How to Fit and Place Your Heart Rate Band for Great Performance

Just like wearing a wrong bra size is common for ladies, going into a workout with a heart rate band that’s not adjusted well is pretty common among exercisers. In fact, Polar, a company that’s been cranking out HRMs for decades, asserts that wearing a misadjusted strap is the most common HRM error people make. Wearing your strap wrong is a big issue because it affects how accurate the readings you get are and, subsequently, what you do during your workout and with your diet plan. If you really want to get good results from your monitor, you need to take the time to double check the placement and fit of your chest strap before you get moving.


How to Get an Optimal Fit and Positioning

Everyone’s body is a little different, and there are tons of great monitors, such as the HeartQ, for you to try. In general, however, the following steps can ensure your strap is where it will work best:

  • Use your thumb or fingers to find the bottom of your sternum, where the rib cage starts to divide. Typically, your strap should go around your torso in this general area, right below your pectoral muscles. The heart is centered in your chest and more to the front of the body, so this placement means the sensors on the strap are in a great place to detect what the heart is doing easily.
  • Use a cloth tape measure to figure out the circumference of your chest below your pectoral muscles. Adjust the strap so that the length roughly matches your measurement.
  • Wet the strap sensors or apply some HRM gel to them. Position the chest strap around you and secure it in place with whatever fasteners are available. Any logo usually faces up.
  • Raise your arms above your head. Inhale and exhale deeply, checking that the strap does not slip when you let out your breath. The strap should feel tight, but it should not restrict your breathing.
  • Tighten the strap if it is too loose or loosen it if it is too tight, keeping in mind that the strap will stretch a bit and get more comfortable as the workout proceeds.
  • Attach the transmitter to your strap if you have a transmitter that can detach.
  • Check that the monitor is sending a signal to your receiver.
  • If the monitor is having trouble, check that there is not a significant gap between the sensors on the strap and the skin below your pectoral muscles. This issue is common for pro bodybuilders, individuals with certain medical conditions and some people with very poor posture. Slide the strap to one side or the other to make sure the sensors can detect your heart’s activity if needed. A small number of individuals might find they get the best readings if the sensors and transmitter are worn on the back.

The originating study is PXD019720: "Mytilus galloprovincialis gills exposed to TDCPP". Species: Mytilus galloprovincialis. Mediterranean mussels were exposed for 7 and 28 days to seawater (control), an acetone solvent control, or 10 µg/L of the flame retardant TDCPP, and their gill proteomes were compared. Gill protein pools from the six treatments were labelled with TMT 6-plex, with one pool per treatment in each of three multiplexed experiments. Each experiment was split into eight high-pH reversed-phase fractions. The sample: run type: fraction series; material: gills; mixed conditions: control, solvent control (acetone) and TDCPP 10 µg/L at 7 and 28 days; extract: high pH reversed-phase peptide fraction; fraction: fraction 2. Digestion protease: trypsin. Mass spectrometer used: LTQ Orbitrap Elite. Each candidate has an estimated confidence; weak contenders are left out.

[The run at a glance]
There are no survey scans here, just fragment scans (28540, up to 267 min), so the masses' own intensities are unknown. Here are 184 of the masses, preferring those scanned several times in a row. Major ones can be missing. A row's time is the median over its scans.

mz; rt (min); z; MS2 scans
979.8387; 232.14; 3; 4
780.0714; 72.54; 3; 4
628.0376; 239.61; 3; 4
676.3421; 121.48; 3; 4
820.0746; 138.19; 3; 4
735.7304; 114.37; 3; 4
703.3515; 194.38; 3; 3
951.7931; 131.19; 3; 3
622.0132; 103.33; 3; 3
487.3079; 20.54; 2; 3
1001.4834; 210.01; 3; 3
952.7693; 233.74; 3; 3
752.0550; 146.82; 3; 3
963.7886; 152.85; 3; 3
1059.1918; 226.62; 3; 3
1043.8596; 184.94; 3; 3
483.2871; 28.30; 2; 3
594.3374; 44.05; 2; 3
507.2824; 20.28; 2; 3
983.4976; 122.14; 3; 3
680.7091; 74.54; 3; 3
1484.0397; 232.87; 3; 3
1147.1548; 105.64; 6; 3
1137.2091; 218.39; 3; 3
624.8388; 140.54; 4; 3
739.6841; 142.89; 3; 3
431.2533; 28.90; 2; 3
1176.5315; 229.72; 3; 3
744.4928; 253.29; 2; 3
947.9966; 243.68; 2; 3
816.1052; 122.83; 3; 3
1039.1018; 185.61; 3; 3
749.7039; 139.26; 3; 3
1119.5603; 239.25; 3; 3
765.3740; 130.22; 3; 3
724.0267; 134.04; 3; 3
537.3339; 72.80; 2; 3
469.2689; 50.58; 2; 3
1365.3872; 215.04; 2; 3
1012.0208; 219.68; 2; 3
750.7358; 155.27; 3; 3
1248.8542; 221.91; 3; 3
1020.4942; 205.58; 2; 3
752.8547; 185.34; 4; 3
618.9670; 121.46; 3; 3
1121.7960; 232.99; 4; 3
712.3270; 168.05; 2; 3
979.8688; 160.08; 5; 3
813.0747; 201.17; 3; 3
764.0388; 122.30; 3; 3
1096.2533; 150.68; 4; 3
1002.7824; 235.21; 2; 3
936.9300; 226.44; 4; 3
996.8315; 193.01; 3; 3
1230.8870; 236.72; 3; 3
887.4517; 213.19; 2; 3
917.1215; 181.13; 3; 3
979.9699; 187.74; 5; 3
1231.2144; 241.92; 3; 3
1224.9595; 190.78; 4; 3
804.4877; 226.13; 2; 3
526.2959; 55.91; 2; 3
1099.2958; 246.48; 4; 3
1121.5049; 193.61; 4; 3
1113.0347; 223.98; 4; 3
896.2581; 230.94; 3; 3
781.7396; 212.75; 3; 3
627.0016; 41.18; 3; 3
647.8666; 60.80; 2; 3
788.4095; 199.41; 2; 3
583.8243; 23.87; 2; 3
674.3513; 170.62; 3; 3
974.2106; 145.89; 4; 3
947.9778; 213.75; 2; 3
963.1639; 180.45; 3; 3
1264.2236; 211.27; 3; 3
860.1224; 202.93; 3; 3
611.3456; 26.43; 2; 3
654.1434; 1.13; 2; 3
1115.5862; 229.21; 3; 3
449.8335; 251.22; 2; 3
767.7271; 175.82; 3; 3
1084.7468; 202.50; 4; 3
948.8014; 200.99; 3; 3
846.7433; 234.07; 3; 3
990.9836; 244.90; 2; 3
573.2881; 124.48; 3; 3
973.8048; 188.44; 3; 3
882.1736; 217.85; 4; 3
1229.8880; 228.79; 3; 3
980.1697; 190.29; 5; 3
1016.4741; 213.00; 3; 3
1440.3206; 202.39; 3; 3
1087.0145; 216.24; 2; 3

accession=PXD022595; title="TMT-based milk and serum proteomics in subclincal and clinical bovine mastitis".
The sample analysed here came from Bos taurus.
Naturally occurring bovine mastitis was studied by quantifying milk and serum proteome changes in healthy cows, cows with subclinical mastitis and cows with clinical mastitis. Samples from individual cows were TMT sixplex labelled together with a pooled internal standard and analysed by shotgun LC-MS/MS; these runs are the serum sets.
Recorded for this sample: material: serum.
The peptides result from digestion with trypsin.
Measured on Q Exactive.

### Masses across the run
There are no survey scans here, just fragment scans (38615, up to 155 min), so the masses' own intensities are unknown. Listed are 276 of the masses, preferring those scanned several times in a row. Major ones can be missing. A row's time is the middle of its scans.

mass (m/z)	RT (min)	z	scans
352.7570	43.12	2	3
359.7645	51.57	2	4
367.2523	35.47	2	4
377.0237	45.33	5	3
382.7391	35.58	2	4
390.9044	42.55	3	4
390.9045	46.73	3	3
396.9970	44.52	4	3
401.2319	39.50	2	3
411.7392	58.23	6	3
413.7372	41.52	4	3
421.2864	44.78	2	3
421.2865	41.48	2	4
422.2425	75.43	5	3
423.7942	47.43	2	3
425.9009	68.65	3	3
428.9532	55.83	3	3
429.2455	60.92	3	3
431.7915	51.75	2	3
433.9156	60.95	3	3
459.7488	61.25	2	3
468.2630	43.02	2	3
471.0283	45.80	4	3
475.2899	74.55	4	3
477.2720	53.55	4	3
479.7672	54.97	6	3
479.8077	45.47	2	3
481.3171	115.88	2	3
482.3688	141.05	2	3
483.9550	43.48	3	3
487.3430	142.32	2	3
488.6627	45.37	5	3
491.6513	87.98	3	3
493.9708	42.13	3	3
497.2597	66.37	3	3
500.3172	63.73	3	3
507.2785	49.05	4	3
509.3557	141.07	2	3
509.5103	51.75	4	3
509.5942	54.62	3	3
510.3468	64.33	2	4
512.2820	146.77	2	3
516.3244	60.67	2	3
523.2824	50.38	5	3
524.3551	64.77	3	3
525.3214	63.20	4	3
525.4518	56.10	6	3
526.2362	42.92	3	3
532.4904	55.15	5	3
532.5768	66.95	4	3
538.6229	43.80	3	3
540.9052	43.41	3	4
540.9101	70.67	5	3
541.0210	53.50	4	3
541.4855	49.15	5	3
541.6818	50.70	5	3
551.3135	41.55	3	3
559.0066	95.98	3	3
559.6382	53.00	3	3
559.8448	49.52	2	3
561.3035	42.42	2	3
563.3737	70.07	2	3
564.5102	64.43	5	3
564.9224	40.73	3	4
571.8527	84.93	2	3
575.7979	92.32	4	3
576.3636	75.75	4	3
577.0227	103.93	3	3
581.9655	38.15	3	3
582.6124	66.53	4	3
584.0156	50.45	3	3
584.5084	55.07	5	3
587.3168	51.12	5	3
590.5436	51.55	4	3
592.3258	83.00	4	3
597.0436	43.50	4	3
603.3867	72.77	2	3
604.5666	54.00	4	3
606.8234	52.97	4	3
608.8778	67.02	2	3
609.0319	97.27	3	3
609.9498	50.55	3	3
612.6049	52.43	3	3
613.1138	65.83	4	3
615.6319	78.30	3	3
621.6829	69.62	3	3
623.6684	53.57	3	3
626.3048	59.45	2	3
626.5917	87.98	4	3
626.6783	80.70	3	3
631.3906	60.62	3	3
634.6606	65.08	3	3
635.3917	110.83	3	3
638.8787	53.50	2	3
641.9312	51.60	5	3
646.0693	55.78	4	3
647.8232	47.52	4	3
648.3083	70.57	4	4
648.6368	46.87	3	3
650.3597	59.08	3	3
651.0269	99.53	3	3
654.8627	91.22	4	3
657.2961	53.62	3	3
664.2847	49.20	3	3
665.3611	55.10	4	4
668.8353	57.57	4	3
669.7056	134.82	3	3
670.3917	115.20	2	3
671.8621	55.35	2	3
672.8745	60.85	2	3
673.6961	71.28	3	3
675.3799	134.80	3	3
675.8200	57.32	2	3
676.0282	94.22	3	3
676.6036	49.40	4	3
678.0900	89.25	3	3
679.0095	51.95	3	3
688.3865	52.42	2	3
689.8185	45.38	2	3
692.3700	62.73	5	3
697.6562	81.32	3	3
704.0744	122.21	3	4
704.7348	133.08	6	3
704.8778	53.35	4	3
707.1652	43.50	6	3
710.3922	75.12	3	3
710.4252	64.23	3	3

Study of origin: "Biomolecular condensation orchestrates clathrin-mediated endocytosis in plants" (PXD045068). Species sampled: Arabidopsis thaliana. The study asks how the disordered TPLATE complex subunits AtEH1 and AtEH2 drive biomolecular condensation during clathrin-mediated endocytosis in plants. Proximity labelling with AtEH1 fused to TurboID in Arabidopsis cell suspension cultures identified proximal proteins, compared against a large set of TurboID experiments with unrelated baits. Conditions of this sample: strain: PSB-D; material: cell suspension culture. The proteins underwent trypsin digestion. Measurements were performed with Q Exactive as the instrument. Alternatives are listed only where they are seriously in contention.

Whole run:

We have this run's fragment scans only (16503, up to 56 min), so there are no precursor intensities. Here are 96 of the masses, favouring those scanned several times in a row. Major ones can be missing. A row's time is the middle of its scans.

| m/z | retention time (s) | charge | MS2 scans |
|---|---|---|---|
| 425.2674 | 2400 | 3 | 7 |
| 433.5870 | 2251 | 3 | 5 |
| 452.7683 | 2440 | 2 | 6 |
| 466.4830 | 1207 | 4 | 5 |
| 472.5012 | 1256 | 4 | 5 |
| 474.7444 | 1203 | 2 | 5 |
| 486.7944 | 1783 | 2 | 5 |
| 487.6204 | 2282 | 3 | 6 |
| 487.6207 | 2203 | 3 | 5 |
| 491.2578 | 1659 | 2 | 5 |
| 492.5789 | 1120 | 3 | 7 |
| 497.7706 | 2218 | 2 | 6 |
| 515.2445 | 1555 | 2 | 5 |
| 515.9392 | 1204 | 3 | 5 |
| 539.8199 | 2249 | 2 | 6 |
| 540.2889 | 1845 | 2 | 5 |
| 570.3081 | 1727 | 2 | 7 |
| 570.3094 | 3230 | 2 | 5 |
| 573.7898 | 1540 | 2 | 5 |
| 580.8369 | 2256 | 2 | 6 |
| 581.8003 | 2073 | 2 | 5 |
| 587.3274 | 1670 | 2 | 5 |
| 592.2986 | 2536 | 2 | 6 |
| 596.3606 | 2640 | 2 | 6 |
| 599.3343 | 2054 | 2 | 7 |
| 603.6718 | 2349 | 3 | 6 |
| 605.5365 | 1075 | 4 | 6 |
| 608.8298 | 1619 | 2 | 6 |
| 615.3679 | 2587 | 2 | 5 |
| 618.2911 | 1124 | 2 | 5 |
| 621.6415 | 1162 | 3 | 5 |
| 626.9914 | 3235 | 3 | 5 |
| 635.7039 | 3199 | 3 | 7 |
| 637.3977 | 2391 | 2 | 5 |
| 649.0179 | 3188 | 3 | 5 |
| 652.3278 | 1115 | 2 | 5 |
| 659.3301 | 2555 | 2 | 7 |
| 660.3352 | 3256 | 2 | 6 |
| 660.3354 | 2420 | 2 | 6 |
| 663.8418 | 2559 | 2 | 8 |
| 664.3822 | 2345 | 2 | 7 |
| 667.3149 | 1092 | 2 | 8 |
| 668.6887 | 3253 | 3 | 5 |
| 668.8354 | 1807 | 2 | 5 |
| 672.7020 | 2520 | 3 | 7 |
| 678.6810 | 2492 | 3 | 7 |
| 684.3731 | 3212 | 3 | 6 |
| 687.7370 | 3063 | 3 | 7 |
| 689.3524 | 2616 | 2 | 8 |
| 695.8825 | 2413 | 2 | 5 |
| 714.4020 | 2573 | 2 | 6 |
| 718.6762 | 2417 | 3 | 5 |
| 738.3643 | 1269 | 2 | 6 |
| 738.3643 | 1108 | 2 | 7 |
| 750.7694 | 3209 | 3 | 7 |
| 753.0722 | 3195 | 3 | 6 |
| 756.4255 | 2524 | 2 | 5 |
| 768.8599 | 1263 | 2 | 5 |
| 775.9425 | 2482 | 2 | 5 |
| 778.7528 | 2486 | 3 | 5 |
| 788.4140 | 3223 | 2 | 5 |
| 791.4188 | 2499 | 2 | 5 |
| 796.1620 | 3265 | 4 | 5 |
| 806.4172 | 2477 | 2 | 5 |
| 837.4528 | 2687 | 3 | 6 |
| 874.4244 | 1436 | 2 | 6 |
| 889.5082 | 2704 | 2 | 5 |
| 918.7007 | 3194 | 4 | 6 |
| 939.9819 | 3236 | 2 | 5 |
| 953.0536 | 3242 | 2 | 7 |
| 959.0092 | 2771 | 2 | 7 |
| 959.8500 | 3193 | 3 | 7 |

Keep in mind as you try to fit your HRM strap that manufacturers usually supply more than one size. If you’re not sure which strap to buy or order, check with a customer service representative or check the sizing options on the manufacturer’s website, comparing your chest size with the measurements indicated for each type of strap. Don’t assume that different manufacturers will classify your size the same way, either—you might need a small strap for one type of monitor and a medium in another, for instance.

Adjusting Your Strap to Your Changing Body

Most people who use HRMs on a regular basis end up losing inches as they drop unwanted pounds, but depending on what you’re doing, you might find that your chest circumference actually increases as you pack on more muscle. In either case, let your HRM strap give you a clue about whether you’re progressing. You’ll likely need to tighten or loosen it up a bit as you get more fit. If you’ve already tightened the strap as much as it allows, you sometimes can sew it to the length you need or just secure it to your desired length with a clip or safety pin. Conversely, if the strap is already out all the way, you might get some more use out of it by using a connector extension, although you might need to make one yourself depending on the type of fasteners your strap uses. Replacing the strap entirely with a new one in a different size works, too. Just keep in mind that most chest straps will stretch out slightly over time, especially if you use them every day. For this reason, looking at the fit of both your strap and your clothes, in addition to taking some new measurements, is the best way to figure out if you’re really moving forward.

Readers Speak Out:

What method do you use to make sure your HRM strap is in the right place and properly tightened? How have you dealt with straps that are just a little too small or big?


Polar Service Center (n.d.). Important User Information.